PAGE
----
The rumor spread like wildfire, especially on Russian social networks. So fast that the source no longer mattered. Quite a few young Russians who fled abroad in the first few weeks, for example to Turkey or Armenia, justified their hasty departure with the fear of being drafted soon. In the meantime, flights from Moscow to Istanbul often cost over 1,000 euros, five times the normal price. The rumor mill boiled up a second time when Western secret services announced in early May that Vladimir Putin was planning to mobilize on May 9, the anniversary of the victory over Nazi Germany.

Only a few insiders know how much the Russian government is flirting with the idea of ​​mobilization. So far, President Putin has denied any intentions in this regard. Nevertheless, many military experts see the lack of soldiers as the main reason for Russia’s slow progress in Ukraine. Western intelligence services and experts estimate the Russian army lost between 10,000 and 20,000 soldiers in the first three months of the war. The number of injured is likely to be much higher. With an estimated troop strength in the war against Ukraine of around 150,000 men, that would be extremely significant losses.

“Russia’s most capable troops have been shaken by the first months of the war,” says Ruslan Lewiew of the Russian research team Conflict Intelligence, who criticizes Putin’s war of aggression against Ukraine. “The situation will not change without mobilization,” says Leviev in an interview with the Russian portal Meduza. But even those in Russia who advocate more decisive action in Ukraine, such as the former leader of the Donetsk separatists, Igor Strelkov, see a general mobilization as a prerequisite for helping Russia to victory.

Generous salary by Russian standards
In theory, at least, the Russian government could conscript several million men into armed service if mobilized. Every year around 300,000 young men complete their military service and are then considered reservists. Contract soldiers who retire from service also become part of the reserve. According to Russian law, these men cannot refuse to join the military in the event of mobilization. The exact number of reservists is secret in Russia.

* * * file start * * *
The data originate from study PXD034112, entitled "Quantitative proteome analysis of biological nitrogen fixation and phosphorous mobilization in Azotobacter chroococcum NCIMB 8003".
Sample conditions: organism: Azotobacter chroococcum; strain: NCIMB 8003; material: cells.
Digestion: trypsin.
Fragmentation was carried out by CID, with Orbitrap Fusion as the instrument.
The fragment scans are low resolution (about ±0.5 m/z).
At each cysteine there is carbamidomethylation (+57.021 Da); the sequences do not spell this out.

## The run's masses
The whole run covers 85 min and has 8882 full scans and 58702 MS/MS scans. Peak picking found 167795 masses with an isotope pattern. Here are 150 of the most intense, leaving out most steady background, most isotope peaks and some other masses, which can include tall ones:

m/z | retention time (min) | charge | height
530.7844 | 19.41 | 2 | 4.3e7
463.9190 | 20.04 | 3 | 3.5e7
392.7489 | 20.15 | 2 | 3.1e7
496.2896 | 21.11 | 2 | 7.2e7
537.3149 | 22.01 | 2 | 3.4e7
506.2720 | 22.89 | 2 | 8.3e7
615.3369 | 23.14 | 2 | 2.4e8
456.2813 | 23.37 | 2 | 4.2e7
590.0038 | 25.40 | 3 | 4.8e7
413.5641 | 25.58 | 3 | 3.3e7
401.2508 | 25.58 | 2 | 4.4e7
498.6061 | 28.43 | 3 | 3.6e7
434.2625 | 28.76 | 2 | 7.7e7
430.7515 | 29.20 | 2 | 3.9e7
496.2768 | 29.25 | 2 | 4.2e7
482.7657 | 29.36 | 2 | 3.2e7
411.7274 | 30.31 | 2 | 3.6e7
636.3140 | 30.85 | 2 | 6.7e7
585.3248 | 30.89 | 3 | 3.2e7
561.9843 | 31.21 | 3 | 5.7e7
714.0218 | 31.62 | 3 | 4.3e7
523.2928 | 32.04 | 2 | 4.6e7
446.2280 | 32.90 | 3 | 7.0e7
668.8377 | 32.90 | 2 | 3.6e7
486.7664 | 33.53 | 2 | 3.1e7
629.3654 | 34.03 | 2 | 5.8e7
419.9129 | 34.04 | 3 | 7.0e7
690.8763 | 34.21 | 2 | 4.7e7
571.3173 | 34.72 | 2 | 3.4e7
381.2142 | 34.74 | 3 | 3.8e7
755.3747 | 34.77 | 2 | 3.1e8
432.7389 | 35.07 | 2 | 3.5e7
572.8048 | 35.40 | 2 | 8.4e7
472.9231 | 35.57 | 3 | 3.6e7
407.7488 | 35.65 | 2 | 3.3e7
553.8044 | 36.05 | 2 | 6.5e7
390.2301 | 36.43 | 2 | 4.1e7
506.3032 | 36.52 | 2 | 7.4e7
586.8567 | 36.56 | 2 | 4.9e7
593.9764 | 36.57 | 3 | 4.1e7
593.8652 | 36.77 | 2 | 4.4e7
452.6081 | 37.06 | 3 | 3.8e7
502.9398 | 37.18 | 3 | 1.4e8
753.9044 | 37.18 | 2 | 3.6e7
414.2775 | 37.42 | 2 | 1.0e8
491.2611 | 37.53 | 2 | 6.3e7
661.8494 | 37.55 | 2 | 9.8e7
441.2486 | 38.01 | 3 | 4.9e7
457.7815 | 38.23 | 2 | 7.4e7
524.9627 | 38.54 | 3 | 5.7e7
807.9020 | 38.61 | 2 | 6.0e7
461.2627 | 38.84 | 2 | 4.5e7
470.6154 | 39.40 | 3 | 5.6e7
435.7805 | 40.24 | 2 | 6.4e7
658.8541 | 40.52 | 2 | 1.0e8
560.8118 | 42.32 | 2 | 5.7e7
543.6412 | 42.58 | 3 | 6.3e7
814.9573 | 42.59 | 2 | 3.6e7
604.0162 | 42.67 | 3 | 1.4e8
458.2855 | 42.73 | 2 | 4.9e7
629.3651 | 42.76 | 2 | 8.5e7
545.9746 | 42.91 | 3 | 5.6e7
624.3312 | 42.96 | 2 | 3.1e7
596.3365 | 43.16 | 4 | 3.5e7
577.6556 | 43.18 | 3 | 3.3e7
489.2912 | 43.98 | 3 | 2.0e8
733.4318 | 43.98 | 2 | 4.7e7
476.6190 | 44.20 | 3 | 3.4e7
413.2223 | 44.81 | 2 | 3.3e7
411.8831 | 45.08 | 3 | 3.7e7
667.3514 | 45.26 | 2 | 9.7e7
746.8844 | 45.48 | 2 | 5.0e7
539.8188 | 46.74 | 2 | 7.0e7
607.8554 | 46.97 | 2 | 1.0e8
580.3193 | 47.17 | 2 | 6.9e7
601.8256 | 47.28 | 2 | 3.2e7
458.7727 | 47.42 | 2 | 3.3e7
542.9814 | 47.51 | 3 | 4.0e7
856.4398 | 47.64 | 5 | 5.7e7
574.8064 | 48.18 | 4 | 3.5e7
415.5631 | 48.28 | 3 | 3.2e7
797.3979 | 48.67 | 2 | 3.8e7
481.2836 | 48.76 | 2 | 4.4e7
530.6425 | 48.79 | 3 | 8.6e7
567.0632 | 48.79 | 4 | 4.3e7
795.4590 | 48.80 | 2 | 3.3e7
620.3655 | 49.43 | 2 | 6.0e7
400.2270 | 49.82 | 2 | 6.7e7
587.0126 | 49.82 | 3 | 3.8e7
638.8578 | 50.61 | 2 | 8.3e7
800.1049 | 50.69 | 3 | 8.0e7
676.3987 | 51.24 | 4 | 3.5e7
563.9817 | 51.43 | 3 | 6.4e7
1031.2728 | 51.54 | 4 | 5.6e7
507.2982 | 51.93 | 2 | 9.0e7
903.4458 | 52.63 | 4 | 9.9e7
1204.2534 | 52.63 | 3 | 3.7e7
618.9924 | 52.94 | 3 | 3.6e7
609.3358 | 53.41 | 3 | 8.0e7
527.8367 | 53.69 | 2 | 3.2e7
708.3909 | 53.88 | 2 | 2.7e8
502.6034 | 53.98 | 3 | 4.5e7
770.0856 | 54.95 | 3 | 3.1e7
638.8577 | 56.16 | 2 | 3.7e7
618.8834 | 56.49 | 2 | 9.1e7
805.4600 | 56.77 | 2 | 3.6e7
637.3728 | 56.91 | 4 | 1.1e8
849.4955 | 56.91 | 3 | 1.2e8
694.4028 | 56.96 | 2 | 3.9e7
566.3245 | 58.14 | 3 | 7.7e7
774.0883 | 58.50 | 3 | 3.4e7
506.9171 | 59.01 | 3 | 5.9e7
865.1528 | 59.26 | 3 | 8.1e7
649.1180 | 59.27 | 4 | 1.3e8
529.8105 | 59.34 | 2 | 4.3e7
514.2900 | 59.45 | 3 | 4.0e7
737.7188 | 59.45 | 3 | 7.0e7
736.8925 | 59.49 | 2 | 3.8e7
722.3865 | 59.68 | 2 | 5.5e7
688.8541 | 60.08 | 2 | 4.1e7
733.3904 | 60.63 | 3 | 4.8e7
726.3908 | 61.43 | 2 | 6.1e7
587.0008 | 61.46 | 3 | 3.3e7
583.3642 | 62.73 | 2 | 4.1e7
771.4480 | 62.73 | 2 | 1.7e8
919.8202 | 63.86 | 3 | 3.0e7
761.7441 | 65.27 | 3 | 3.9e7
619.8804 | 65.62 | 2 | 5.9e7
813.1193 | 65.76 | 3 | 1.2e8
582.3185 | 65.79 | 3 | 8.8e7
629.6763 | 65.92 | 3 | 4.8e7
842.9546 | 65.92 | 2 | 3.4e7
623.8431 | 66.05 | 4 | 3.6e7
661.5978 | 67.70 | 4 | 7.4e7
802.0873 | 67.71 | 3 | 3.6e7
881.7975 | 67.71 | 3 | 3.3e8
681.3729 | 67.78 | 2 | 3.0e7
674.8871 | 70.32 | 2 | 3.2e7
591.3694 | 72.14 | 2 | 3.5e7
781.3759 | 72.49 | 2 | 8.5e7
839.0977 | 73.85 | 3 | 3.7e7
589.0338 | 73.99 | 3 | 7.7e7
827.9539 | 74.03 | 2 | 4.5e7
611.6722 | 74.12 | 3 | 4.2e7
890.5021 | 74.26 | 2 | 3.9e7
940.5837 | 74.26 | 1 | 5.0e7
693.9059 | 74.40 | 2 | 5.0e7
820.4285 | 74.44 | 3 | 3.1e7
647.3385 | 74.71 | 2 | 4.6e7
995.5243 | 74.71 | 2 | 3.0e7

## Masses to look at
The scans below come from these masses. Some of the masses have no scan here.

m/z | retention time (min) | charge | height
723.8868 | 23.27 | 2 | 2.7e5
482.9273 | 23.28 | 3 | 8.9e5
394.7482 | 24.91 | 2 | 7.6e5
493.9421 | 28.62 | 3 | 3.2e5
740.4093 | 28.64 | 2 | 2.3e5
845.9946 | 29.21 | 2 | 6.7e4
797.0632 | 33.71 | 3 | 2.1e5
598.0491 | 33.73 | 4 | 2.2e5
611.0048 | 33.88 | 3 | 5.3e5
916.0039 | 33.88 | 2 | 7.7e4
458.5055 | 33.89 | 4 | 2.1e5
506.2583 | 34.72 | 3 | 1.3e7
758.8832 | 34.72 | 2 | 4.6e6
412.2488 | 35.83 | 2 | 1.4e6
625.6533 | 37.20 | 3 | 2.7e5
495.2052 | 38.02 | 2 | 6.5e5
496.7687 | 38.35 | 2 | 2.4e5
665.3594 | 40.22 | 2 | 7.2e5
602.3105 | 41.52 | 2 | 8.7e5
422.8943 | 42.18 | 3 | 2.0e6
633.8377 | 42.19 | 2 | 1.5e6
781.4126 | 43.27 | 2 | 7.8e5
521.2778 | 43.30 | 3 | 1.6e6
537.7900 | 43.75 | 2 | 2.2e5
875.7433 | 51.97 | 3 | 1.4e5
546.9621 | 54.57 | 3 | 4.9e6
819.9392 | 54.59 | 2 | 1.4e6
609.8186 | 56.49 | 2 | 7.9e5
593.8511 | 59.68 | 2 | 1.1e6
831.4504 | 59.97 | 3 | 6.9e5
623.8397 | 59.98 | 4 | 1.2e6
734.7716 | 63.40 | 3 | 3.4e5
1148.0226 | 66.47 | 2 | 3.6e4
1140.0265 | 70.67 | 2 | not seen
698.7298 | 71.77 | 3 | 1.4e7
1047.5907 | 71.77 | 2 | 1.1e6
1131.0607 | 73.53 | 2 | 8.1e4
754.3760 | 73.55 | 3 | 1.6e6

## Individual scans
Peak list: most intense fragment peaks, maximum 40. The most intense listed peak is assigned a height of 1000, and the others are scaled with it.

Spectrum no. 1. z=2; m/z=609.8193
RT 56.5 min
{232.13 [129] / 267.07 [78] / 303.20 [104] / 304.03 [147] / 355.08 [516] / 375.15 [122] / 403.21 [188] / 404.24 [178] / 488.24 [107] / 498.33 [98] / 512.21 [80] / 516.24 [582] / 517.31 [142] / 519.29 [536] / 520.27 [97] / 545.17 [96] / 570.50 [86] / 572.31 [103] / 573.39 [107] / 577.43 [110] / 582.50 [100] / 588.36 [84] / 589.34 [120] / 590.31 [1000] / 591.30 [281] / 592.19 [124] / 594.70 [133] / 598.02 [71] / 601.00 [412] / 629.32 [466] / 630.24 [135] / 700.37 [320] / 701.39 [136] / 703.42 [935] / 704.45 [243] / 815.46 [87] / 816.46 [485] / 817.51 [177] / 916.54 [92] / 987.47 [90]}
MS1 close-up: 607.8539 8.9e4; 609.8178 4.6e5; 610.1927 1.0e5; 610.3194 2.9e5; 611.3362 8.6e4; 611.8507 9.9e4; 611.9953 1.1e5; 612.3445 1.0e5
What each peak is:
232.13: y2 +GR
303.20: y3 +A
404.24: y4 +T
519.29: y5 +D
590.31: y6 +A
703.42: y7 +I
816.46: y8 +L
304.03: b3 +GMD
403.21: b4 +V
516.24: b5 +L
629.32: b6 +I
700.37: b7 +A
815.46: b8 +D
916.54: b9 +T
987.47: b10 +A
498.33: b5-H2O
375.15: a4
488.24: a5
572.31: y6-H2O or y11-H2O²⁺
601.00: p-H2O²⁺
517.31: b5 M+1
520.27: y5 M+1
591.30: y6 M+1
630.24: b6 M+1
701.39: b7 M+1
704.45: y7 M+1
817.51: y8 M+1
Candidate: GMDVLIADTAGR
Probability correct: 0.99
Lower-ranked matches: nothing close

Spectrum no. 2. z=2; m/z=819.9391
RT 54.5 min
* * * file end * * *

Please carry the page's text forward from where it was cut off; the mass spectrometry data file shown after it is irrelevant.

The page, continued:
So far, however, the Russian President seems to think that resorting to this reserve is too politically risky. Instead, the government and Russia’s military have so far limited themselves to paving the way for volunteer fighters to join the ranks of the army. Just a few weeks ago, the Duma approved a law that now also allows men over the age of 40 to sign a short-term contract with the military. Officially, the step was justified by the fact that the army lacked experienced specialists. In addition, the authorities are luring fighters to the front with promises of salary that are lavish by Russian standards. Probably the most important center where volunteer soldiers are trained is the Spetsnaz University in Gudermes, in the Chechen Republic. A good four weeks ago, the pro-government ruler of the region, Ramzan Kadyrov, said that volunteer fighters currently receive the equivalent of up to 5,000 euros on the day they leave for Ukraine, as well as a further 50 euros for each day of fighting. Russian state television regularly shows men from all over Russia training in Chechnya for their deployment in Ukraine.

At best, the problem of the shortage of soldiers can only be solved to a small extent. According to official information from the head of the Chechen parliament, Magomed Daudov, a good 3,000 volunteers went through the training camps in Chechnya, including around 1,800 fighters from other regions of Russia. In total, the republic has sent around 8,000 soldiers to fight for Putin since the Russian attack on Ukraine. Quite a few of them may have already fallen in the fight for Putin’s great power ambitions.

@Zeit Online, via

One comment

  1. “We wanted to ask if you were interested in a temporary contract with the Ministry of Defense for service in Ukraine,” the caller asked him.”

    Translation: We wanted to ask if you were interested in a temporary contract with the Ministry of Defense for cannon fodder in Ukraine, killing and dying for our Führer and Fatherland.

    “The situation will not change without mobilization,”
    With mobilization the situation will be hardly any better. These guys mostly are against the war, or, at least, against dying for Putin.

    “volunteer fighters currently receive the equivalent of up to 5,000 euros on the day they leave for Ukraine, as well as a further 50 euros for each day of fighting.”

    Unconditionally, that amount is nothing when you risk your life for an insane crime boss and are supposed to kill for his benefit.

    “Quite a few of them may have already fallen in the fight for Putin’s great power ambitions.”

    I’m sure of it!

    Liked by 5 people